Proponents give dozens of reasons why it’s important to the economy and society. However, the detractors (me among them) are happy that Arizona sticks with standard time. If you want real confusion consider Tuba City, Arizona, where the Navajo Nation follows DST. Imagine what it's like when everyone in the town isn't in the same time zone.    

Here are a few of the problems created by Arizona not following the crowd:

1.                  TV programs that were watched at a specific time, are now an hour earlier. As soon as you’ve adjusted to the time change, they flip back. 

2.                  None of your friends or relatives on the East coast can ever figure out when to call, and the first few minutes of the conversation is a discussion about time zones.


And here are some reasons why I’m glad we don’t:

1.                  I always fed my dog at 5:00 pm. Since we have no time change, the dog never had to suffer and was always fed when her internal clock said 5:00. She never had to bug me with soulful eyes wondering when she’d get her food the way she did when we lived back east.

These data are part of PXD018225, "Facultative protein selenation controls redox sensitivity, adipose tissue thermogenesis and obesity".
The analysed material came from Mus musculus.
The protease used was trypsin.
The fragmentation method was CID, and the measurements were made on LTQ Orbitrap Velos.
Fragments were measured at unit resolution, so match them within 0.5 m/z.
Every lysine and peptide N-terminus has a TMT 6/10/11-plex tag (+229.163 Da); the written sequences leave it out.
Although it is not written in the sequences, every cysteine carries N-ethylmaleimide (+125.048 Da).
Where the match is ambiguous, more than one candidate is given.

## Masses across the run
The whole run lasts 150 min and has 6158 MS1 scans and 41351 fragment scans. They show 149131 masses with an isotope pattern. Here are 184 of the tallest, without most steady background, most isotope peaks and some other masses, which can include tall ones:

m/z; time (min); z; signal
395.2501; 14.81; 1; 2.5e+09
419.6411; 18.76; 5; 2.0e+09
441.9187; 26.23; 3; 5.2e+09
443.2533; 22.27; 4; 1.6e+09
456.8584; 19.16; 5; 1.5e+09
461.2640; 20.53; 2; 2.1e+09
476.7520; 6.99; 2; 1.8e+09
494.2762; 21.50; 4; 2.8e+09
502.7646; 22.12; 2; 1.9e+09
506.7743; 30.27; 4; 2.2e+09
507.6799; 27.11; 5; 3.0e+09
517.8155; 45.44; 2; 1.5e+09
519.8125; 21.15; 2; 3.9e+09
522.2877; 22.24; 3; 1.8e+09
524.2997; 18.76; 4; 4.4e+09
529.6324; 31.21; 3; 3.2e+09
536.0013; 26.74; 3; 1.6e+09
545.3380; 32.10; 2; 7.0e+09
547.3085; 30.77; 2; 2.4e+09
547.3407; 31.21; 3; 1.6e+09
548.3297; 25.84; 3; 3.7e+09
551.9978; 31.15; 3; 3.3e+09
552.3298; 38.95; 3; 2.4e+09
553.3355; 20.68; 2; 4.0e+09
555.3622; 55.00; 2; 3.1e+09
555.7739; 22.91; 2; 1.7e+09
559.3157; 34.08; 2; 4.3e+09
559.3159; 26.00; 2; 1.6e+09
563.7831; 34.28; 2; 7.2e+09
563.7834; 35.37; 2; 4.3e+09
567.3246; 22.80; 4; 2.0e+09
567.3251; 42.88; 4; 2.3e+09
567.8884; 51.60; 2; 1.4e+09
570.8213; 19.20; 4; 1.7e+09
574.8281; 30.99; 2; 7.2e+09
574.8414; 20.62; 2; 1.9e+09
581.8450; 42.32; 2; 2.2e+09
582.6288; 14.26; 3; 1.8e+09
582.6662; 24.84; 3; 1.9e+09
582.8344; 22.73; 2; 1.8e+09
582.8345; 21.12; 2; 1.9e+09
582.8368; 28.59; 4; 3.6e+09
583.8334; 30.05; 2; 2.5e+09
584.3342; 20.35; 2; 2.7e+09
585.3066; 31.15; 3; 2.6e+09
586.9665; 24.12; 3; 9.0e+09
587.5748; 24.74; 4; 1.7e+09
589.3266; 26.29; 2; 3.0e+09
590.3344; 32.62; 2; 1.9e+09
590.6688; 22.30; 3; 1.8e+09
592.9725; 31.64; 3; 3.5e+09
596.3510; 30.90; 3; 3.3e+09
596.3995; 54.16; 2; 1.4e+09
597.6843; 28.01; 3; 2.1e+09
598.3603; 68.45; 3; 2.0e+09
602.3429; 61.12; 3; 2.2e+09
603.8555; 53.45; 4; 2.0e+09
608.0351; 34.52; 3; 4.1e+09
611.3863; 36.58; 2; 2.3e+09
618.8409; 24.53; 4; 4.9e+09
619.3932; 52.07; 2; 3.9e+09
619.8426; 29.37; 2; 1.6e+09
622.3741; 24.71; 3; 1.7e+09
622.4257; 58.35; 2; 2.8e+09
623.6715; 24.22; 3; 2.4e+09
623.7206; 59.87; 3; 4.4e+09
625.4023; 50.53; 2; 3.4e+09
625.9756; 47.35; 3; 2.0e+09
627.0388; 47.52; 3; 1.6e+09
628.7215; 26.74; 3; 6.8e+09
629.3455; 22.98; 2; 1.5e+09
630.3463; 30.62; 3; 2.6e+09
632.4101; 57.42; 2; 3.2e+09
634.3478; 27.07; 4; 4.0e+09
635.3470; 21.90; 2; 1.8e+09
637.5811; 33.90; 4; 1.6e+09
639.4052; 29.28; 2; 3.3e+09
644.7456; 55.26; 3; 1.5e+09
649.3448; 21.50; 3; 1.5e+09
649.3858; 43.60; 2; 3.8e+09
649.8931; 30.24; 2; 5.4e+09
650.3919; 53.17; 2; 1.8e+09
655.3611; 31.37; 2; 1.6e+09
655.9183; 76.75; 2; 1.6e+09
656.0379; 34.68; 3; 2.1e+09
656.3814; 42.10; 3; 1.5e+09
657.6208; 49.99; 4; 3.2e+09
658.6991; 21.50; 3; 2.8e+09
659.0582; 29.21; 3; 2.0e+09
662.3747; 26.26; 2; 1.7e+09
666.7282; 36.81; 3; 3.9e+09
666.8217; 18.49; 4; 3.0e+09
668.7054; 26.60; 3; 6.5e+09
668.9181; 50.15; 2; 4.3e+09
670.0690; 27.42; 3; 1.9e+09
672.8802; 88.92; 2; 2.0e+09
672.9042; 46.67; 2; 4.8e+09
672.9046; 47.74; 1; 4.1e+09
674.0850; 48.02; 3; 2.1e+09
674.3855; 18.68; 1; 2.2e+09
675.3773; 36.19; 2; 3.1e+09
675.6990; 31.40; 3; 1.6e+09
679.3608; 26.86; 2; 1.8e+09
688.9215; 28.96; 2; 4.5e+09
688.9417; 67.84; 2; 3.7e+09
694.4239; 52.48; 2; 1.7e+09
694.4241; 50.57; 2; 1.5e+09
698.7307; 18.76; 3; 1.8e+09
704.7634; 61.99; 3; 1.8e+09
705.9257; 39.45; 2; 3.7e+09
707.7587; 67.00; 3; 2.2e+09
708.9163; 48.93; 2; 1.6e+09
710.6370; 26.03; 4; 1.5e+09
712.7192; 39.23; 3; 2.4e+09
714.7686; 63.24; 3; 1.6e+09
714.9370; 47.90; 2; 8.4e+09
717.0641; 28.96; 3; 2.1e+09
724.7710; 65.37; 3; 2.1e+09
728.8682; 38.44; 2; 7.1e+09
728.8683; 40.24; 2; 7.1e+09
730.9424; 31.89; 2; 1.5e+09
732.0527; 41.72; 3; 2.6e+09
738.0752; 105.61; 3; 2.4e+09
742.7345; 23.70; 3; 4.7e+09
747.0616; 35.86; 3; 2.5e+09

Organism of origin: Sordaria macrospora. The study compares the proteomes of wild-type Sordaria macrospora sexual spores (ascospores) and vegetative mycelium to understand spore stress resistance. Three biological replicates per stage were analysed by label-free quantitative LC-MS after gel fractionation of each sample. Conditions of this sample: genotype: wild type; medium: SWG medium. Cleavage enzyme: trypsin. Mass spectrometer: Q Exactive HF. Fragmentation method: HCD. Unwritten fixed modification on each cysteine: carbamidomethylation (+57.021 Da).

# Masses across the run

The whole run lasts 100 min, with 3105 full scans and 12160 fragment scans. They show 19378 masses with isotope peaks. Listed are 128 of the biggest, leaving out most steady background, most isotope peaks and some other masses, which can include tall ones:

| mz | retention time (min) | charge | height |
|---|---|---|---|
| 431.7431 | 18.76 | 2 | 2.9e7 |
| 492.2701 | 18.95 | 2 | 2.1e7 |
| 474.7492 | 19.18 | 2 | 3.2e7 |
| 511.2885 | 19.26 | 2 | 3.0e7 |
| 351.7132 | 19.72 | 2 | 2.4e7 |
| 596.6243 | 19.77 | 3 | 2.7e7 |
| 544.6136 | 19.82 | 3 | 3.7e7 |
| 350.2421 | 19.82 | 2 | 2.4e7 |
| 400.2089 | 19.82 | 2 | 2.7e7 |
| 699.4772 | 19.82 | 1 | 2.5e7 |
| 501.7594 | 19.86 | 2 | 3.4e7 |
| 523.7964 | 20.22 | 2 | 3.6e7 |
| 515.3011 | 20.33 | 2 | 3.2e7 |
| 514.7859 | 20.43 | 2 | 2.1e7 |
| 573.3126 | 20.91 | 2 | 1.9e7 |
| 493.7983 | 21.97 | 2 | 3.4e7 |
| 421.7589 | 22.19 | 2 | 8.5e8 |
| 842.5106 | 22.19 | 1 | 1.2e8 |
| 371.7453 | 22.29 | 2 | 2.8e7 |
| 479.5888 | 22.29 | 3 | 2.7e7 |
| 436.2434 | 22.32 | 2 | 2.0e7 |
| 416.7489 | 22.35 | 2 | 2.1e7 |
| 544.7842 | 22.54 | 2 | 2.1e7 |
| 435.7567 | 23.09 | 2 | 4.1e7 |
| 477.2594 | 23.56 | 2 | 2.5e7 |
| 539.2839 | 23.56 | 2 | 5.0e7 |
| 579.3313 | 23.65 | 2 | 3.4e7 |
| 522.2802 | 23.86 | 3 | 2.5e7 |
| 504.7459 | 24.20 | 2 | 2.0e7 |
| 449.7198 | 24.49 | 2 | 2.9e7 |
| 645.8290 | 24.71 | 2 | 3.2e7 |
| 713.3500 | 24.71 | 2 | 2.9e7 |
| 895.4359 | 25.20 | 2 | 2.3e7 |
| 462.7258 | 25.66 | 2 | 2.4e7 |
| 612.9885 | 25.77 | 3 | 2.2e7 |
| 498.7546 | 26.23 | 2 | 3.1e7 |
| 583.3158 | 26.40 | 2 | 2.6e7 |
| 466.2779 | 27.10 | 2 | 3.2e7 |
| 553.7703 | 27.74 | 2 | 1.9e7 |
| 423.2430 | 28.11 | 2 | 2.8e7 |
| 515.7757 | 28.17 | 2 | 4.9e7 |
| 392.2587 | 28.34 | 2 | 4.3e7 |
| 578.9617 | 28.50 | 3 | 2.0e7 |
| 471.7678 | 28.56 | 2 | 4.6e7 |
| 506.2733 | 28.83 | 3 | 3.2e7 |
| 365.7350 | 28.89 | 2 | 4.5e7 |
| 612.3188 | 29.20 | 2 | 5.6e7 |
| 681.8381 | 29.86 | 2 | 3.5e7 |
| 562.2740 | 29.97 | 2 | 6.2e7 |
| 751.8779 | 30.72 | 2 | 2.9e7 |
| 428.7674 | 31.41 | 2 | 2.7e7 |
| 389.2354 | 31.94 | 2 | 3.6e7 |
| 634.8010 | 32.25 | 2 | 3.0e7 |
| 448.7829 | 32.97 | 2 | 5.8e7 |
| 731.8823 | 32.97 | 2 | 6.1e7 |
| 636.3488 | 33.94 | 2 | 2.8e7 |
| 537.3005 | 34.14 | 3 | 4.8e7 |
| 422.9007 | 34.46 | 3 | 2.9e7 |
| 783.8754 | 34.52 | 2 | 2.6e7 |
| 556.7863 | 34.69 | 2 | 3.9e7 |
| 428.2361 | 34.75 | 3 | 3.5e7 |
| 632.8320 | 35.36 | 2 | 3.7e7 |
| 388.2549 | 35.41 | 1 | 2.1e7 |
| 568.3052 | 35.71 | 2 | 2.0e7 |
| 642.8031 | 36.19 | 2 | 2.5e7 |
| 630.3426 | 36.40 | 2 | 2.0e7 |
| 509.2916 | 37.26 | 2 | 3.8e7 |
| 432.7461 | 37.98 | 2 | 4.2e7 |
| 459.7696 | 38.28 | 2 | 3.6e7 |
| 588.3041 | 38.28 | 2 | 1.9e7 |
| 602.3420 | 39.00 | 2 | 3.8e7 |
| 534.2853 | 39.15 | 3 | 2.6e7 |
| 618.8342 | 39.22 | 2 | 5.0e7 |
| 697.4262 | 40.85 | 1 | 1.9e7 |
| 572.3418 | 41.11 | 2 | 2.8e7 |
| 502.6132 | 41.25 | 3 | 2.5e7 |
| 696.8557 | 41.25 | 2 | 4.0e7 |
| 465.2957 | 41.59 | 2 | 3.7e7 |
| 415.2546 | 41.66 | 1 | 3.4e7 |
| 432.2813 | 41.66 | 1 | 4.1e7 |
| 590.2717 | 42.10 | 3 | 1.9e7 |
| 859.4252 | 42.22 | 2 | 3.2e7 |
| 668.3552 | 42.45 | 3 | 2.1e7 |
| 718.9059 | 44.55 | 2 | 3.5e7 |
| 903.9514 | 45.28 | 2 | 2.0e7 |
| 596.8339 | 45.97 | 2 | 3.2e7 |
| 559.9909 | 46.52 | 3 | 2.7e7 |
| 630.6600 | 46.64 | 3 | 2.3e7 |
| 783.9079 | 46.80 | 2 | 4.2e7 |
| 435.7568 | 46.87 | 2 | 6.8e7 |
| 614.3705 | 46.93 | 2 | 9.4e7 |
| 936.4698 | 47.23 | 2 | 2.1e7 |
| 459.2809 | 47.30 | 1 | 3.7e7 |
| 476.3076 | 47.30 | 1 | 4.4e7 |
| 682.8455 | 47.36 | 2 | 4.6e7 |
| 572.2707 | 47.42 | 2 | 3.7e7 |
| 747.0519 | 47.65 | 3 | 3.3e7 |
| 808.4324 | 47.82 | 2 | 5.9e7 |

2.                  I’m a person who rises with the sun, and it’s not all bad when the lawnmowers start at the same time.

3.                  When the sun dips, so does our temperature. Where’s the advantage to enjoying an evening on the patio when we’re still roasting in 110 degrees?

4.                  No need to adjust clocks. However, those automatically adjusted by satellites do require work. I finally figured out how to set my computer on Arizona time. There’s actually a setting for that!

 
How do you feel about Daylight Saving Time? Does it create any problems for you?

 

Saturday, March 28, 2015

Sit Down Saturday with Melinda Curtis

Today we're celebrating the release of One Perfect Year by Melinda Curtis.

This is Book 4 in your Harmony Valley series. Where did you come up with the idea for this book?